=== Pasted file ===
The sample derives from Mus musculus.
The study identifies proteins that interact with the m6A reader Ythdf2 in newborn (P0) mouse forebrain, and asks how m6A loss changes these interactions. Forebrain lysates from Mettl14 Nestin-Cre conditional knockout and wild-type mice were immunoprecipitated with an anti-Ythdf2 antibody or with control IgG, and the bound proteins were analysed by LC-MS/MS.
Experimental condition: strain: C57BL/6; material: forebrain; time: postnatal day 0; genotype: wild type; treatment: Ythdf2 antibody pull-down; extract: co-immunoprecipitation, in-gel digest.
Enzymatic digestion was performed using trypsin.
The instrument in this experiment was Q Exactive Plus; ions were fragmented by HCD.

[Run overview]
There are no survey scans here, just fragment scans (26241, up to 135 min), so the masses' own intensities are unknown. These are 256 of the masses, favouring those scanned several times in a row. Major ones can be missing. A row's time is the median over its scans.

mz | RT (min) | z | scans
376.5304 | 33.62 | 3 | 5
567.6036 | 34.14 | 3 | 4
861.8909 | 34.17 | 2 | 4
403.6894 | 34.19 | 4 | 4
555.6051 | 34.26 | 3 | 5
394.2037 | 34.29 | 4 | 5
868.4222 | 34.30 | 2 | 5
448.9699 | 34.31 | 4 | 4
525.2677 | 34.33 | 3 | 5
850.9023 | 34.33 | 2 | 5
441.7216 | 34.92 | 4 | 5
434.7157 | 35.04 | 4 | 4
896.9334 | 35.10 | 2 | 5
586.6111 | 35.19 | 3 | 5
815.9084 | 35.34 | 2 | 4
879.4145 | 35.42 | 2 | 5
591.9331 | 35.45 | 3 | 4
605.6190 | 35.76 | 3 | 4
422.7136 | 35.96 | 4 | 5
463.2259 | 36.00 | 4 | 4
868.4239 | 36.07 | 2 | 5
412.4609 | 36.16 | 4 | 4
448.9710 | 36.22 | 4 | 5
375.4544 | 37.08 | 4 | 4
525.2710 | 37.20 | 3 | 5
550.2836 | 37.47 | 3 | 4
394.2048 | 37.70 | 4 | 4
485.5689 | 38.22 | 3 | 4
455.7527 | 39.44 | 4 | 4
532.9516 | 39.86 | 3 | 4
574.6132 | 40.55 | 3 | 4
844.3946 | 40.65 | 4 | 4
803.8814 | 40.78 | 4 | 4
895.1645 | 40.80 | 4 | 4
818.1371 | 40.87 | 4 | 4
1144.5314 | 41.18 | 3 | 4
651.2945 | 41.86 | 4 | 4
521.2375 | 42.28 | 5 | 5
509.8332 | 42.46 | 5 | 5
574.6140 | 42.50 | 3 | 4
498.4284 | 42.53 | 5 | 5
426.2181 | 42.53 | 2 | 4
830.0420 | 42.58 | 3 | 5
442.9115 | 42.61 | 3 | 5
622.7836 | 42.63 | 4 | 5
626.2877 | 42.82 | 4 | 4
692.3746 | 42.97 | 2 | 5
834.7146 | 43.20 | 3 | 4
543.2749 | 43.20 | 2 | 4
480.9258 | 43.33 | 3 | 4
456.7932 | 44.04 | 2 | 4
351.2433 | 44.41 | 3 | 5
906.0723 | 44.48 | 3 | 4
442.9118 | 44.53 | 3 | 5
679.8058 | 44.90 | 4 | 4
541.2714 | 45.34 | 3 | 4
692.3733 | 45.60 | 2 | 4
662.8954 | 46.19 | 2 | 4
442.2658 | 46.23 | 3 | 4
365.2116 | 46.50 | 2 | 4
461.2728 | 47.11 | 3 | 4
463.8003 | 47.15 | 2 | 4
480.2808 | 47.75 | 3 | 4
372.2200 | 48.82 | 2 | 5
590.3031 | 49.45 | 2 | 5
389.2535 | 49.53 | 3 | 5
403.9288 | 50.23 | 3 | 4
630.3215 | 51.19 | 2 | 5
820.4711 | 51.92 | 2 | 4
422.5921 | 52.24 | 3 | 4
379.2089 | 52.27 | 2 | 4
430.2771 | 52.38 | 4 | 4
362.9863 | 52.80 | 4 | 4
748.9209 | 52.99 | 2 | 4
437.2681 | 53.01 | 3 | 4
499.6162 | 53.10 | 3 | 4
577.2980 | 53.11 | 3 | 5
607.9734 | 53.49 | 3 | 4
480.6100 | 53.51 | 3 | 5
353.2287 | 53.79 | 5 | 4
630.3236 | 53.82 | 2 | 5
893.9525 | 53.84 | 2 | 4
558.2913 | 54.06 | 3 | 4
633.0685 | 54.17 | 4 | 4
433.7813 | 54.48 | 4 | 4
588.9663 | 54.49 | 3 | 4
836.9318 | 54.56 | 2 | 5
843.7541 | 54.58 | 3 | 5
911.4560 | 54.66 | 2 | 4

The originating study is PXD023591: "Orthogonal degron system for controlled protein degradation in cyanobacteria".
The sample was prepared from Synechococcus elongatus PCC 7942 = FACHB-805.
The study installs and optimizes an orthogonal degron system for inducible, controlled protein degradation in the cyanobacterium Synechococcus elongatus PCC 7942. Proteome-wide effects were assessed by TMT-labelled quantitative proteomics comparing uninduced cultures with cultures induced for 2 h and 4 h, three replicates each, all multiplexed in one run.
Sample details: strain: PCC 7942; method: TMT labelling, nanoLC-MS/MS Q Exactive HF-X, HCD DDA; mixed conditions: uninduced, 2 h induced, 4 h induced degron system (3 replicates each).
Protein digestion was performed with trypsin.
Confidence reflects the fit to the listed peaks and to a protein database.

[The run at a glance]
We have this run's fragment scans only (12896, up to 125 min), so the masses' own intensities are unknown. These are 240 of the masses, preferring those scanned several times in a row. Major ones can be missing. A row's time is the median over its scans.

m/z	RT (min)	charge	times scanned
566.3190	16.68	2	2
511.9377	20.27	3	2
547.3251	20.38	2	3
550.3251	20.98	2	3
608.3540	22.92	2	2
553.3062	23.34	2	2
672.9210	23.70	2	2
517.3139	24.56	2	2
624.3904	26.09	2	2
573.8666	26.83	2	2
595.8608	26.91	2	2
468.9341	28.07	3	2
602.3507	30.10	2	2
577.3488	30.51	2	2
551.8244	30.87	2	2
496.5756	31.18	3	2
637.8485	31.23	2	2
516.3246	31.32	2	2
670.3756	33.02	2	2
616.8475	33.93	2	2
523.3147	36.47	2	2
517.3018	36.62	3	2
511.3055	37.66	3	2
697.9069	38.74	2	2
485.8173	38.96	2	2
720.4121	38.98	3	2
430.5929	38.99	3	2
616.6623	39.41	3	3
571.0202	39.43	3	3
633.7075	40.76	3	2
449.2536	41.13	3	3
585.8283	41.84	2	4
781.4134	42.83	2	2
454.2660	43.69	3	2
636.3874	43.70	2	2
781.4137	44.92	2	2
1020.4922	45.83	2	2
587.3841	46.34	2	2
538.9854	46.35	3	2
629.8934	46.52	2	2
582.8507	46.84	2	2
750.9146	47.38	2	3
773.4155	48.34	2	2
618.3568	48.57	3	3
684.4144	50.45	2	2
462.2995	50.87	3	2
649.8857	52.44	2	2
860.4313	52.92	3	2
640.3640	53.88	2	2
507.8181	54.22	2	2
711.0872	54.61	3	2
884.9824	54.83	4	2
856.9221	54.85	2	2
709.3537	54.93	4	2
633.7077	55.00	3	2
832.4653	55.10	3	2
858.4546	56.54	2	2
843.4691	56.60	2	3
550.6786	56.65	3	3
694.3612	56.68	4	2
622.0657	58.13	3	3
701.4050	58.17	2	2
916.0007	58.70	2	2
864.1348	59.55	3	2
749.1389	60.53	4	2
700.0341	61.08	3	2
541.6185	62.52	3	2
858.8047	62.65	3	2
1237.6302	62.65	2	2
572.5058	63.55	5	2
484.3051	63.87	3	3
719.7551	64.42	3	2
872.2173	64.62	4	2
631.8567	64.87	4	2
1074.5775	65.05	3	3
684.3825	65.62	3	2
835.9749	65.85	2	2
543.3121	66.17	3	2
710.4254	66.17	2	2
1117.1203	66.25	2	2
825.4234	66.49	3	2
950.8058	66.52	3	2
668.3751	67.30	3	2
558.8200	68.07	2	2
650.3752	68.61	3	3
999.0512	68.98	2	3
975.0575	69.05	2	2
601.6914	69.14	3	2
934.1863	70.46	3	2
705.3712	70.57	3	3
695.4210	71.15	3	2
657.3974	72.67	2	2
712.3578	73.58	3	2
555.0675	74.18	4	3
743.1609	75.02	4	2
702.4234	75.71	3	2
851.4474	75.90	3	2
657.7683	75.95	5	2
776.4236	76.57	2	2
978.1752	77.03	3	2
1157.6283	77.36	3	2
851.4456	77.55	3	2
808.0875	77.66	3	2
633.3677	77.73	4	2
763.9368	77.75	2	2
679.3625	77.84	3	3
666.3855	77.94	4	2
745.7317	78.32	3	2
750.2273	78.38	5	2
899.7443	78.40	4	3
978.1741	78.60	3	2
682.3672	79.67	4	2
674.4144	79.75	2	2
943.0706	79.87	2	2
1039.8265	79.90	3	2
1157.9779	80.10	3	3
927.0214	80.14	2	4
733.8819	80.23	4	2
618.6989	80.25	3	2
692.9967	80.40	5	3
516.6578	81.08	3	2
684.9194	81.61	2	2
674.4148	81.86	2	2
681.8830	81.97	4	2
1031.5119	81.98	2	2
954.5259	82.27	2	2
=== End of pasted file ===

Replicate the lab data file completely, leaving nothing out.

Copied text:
The sample derives from Mus musculus.
The study identifies proteins that interact with the m6A reader Ythdf2 in newborn (P0) mouse forebrain, and asks how m6A loss changes these interactions. Forebrain lysates from Mettl14 Nestin-Cre conditional knockout and wild-type mice were immunoprecipitated with an anti-Ythdf2 antibody or with control IgG, and the bound proteins were analysed by LC-MS/MS.
Experimental condition: strain: C57BL/6; material: forebrain; time: postnatal day 0; genotype: wild type; treatment: Ythdf2 antibody pull-down; extract: co-immunoprecipitation, in-gel digest.
Enzymatic digestion was performed using trypsin.
The instrument in this experiment was Q Exactive Plus; ions were fragmented by HCD.

[Run overview]
There are no survey scans here, just fragment scans (26241, up to 135 min), so the masses' own intensities are unknown. These are 256 of the masses, favouring those scanned several times in a row. Major ones can be missing. A row's time is the median over its scans.

mz | RT (min) | z | scans
376.5304 | 33.62 | 3 | 5
567.6036 | 34.14 | 3 | 4
861.8909 | 34.17 | 2 | 4
403.6894 | 34.19 | 4 | 4
555.6051 | 34.26 | 3 | 5
394.2037 | 34.29 | 4 | 5
868.4222 | 34.30 | 2 | 5
448.9699 | 34.31 | 4 | 4
525.2677 | 34.33 | 3 | 5
850.9023 | 34.33 | 2 | 5
441.7216 | 34.92 | 4 | 5
434.7157 | 35.04 | 4 | 4
896.9334 | 35.10 | 2 | 5
586.6111 | 35.19 | 3 | 5
815.9084 | 35.34 | 2 | 4
879.4145 | 35.42 | 2 | 5
591.9331 | 35.45 | 3 | 4
605.6190 | 35.76 | 3 | 4
422.7136 | 35.96 | 4 | 5
463.2259 | 36.00 | 4 | 4
868.4239 | 36.07 | 2 | 5
412.4609 | 36.16 | 4 | 4
448.9710 | 36.22 | 4 | 5
375.4544 | 37.08 | 4 | 4
525.2710 | 37.20 | 3 | 5
550.2836 | 37.47 | 3 | 4
394.2048 | 37.70 | 4 | 4
485.5689 | 38.22 | 3 | 4
455.7527 | 39.44 | 4 | 4
532.9516 | 39.86 | 3 | 4
574.6132 | 40.55 | 3 | 4
844.3946 | 40.65 | 4 | 4
803.8814 | 40.78 | 4 | 4
895.1645 | 40.80 | 4 | 4
818.1371 | 40.87 | 4 | 4
1144.5314 | 41.18 | 3 | 4
651.2945 | 41.86 | 4 | 4
521.2375 | 42.28 | 5 | 5
509.8332 | 42.46 | 5 | 5
574.6140 | 42.50 | 3 | 4
498.4284 | 42.53 | 5 | 5
426.2181 | 42.53 | 2 | 4
830.0420 | 42.58 | 3 | 5
442.9115 | 42.61 | 3 | 5
622.7836 | 42.63 | 4 | 5
626.2877 | 42.82 | 4 | 4
692.3746 | 42.97 | 2 | 5
834.7146 | 43.20 | 3 | 4
543.2749 | 43.20 | 2 | 4
480.9258 | 43.33 | 3 | 4
456.7932 | 44.04 | 2 | 4
351.2433 | 44.41 | 3 | 5
906.0723 | 44.48 | 3 | 4
442.9118 | 44.53 | 3 | 5
679.8058 | 44.90 | 4 | 4
541.2714 | 45.34 | 3 | 4
692.3733 | 45.60 | 2 | 4
662.8954 | 46.19 | 2 | 4
442.2658 | 46.23 | 3 | 4
365.2116 | 46.50 | 2 | 4
461.2728 | 47.11 | 3 | 4
463.8003 | 47.15 | 2 | 4
480.2808 | 47.75 | 3 | 4
372.2200 | 48.82 | 2 | 5
590.3031 | 49.45 | 2 | 5
389.2535 | 49.53 | 3 | 5
403.9288 | 50.23 | 3 | 4
630.3215 | 51.19 | 2 | 5
820.4711 | 51.92 | 2 | 4
422.5921 | 52.24 | 3 | 4
379.2089 | 52.27 | 2 | 4
430.2771 | 52.38 | 4 | 4
362.9863 | 52.80 | 4 | 4
748.9209 | 52.99 | 2 | 4
437.2681 | 53.01 | 3 | 4
499.6162 | 53.10 | 3 | 4
577.2980 | 53.11 | 3 | 5
607.9734 | 53.49 | 3 | 4
480.6100 | 53.51 | 3 | 5
353.2287 | 53.79 | 5 | 4
630.3236 | 53.82 | 2 | 5
893.9525 | 53.84 | 2 | 4
558.2913 | 54.06 | 3 | 4
633.0685 | 54.17 | 4 | 4
433.7813 | 54.48 | 4 | 4
588.9663 | 54.49 | 3 | 4
836.9318 | 54.56 | 2 | 5
843.7541 | 54.58 | 3 | 5
911.4560 | 54.66 | 2 | 4

The originating study is PXD023591: "Orthogonal degron system for controlled protein degradation in cyanobacteria".
The sample was prepared from Synechococcus elongatus PCC 7942 = FACHB-805.
The study installs and optimizes an orthogonal degron system for inducible, controlled protein degradation in the cyanobacterium Synechococcus elongatus PCC 7942. Proteome-wide effects were assessed by TMT-labelled quantitative proteomics comparing uninduced cultures with cultures induced for 2 h and 4 h, three replicates each, all multiplexed in one run.
Sample details: strain: PCC 7942; method: TMT labelling, nanoLC-MS/MS Q Exactive HF-X, HCD DDA; mixed conditions: uninduced, 2 h induced, 4 h induced degron system (3 replicates each).
Protein digestion was performed with trypsin.
Confidence reflects the fit to the listed peaks and to a protein database.

[The run at a glance]
We have this run's fragment scans only (12896, up to 125 min), so the masses' own intensities are unknown. These are 240 of the masses, preferring those scanned several times in a row. Major ones can be missing. A row's time is the median over its scans.

m/z	RT (min)	charge	times scanned
566.3190	16.68	2	2
511.9377	20.27	3	2
547.3251	20.38	2	3
550.3251	20.98	2	3
608.3540	22.92	2	2
553.3062	23.34	2	2
672.9210	23.70	2	2
517.3139	24.56	2	2
624.3904	26.09	2	2
573.8666	26.83	2	2
595.8608	26.91	2	2
468.9341	28.07	3	2
602.3507	30.10	2	2
577.3488	30.51	2	2
551.8244	30.87	2	2
496.5756	31.18	3	2
637.8485	31.23	2	2
516.3246	31.32	2	2
670.3756	33.02	2	2
616.8475	33.93	2	2
523.3147	36.47	2	2
517.3018	36.62	3	2
511.3055	37.66	3	2
697.9069	38.74	2	2
485.8173	38.96	2	2
720.4121	38.98	3	2
430.5929	38.99	3	2
616.6623	39.41	3	3
571.0202	39.43	3	3
633.7075	40.76	3	2
449.2536	41.13	3	3
585.8283	41.84	2	4
781.4134	42.83	2	2
454.2660	43.69	3	2
636.3874	43.70	2	2
781.4137	44.92	2	2
1020.4922	45.83	2	2
587.3841	46.34	2	2
538.9854	46.35	3	2
629.8934	46.52	2	2
582.8507	46.84	2	2
750.9146	47.38	2	3
773.4155	48.34	2	2
618.3568	48.57	3	3
684.4144	50.45	2	2
462.2995	50.87	3	2
649.8857	52.44	2	2
860.4313	52.92	3	2
640.3640	53.88	2	2
507.8181	54.22	2	2
711.0872	54.61	3	2
884.9824	54.83	4	2
856.9221	54.85	2	2
709.3537	54.93	4	2
633.7077	55.00	3	2
832.4653	55.10	3	2
858.4546	56.54	2	2
843.4691	56.60	2	3
550.6786	56.65	3	3
694.3612	56.68	4	2
622.0657	58.13	3	3
701.4050	58.17	2	2
916.0007	58.70	2	2
864.1348	59.55	3	2
749.1389	60.53	4	2
700.0341	61.08	3	2
541.6185	62.52	3	2
858.8047	62.65	3	2
1237.6302	62.65	2	2
572.5058	63.55	5	2
484.3051	63.87	3	3
719.7551	64.42	3	2
872.2173	64.62	4	2
631.8567	64.87	4	2
1074.5775	65.05	3	3
684.3825	65.62	3	2
835.9749	65.85	2	2
543.3121	66.17	3	2
710.4254	66.17	2	2
1117.1203	66.25	2	2
825.4234	66.49	3	2
950.8058	66.52	3	2
668.3751	67.30	3	2
558.8200	68.07	2	2
650.3752	68.61	3	3
999.0512	68.98	2	3
975.0575	69.05	2	2
601.6914	69.14	3	2
934.1863	70.46	3	2
705.3712	70.57	3	3
695.4210	71.15	3	2
657.3974	72.67	2	2
712.3578	73.58	3	2
555.0675	74.18	4	3
743.1609	75.02	4	2
702.4234	75.71	3	2
851.4474	75.90	3	2
657.7683	75.95	5	2
776.4236	76.57	2	2
978.1752	77.03	3	2
1157.6283	77.36	3	2
851.4456	77.55	3	2
808.0875	77.66	3	2
633.3677	77.73	4	2
763.9368	77.75	2	2
679.3625	77.84	3	3
666.3855	77.94	4	2
745.7317	78.32	3	2
750.2273	78.38	5	2
899.7443	78.40	4	3
978.1741	78.60	3	2
682.3672	79.67	4	2
674.4144	79.75	2	2
943.0706	79.87	2	2
1039.8265	79.90	3	2
1157.9779	80.10	3	3
927.0214	80.14	2	4
733.8819	80.23	4	2
618.6989	80.25	3	2
692.9967	80.40	5	3
516.6578	81.08	3	2
684.9194	81.61	2	2
674.4148	81.86	2	2
681.8830	81.97	4	2
1031.5119	81.98	2	2
954.5259	82.27	2	2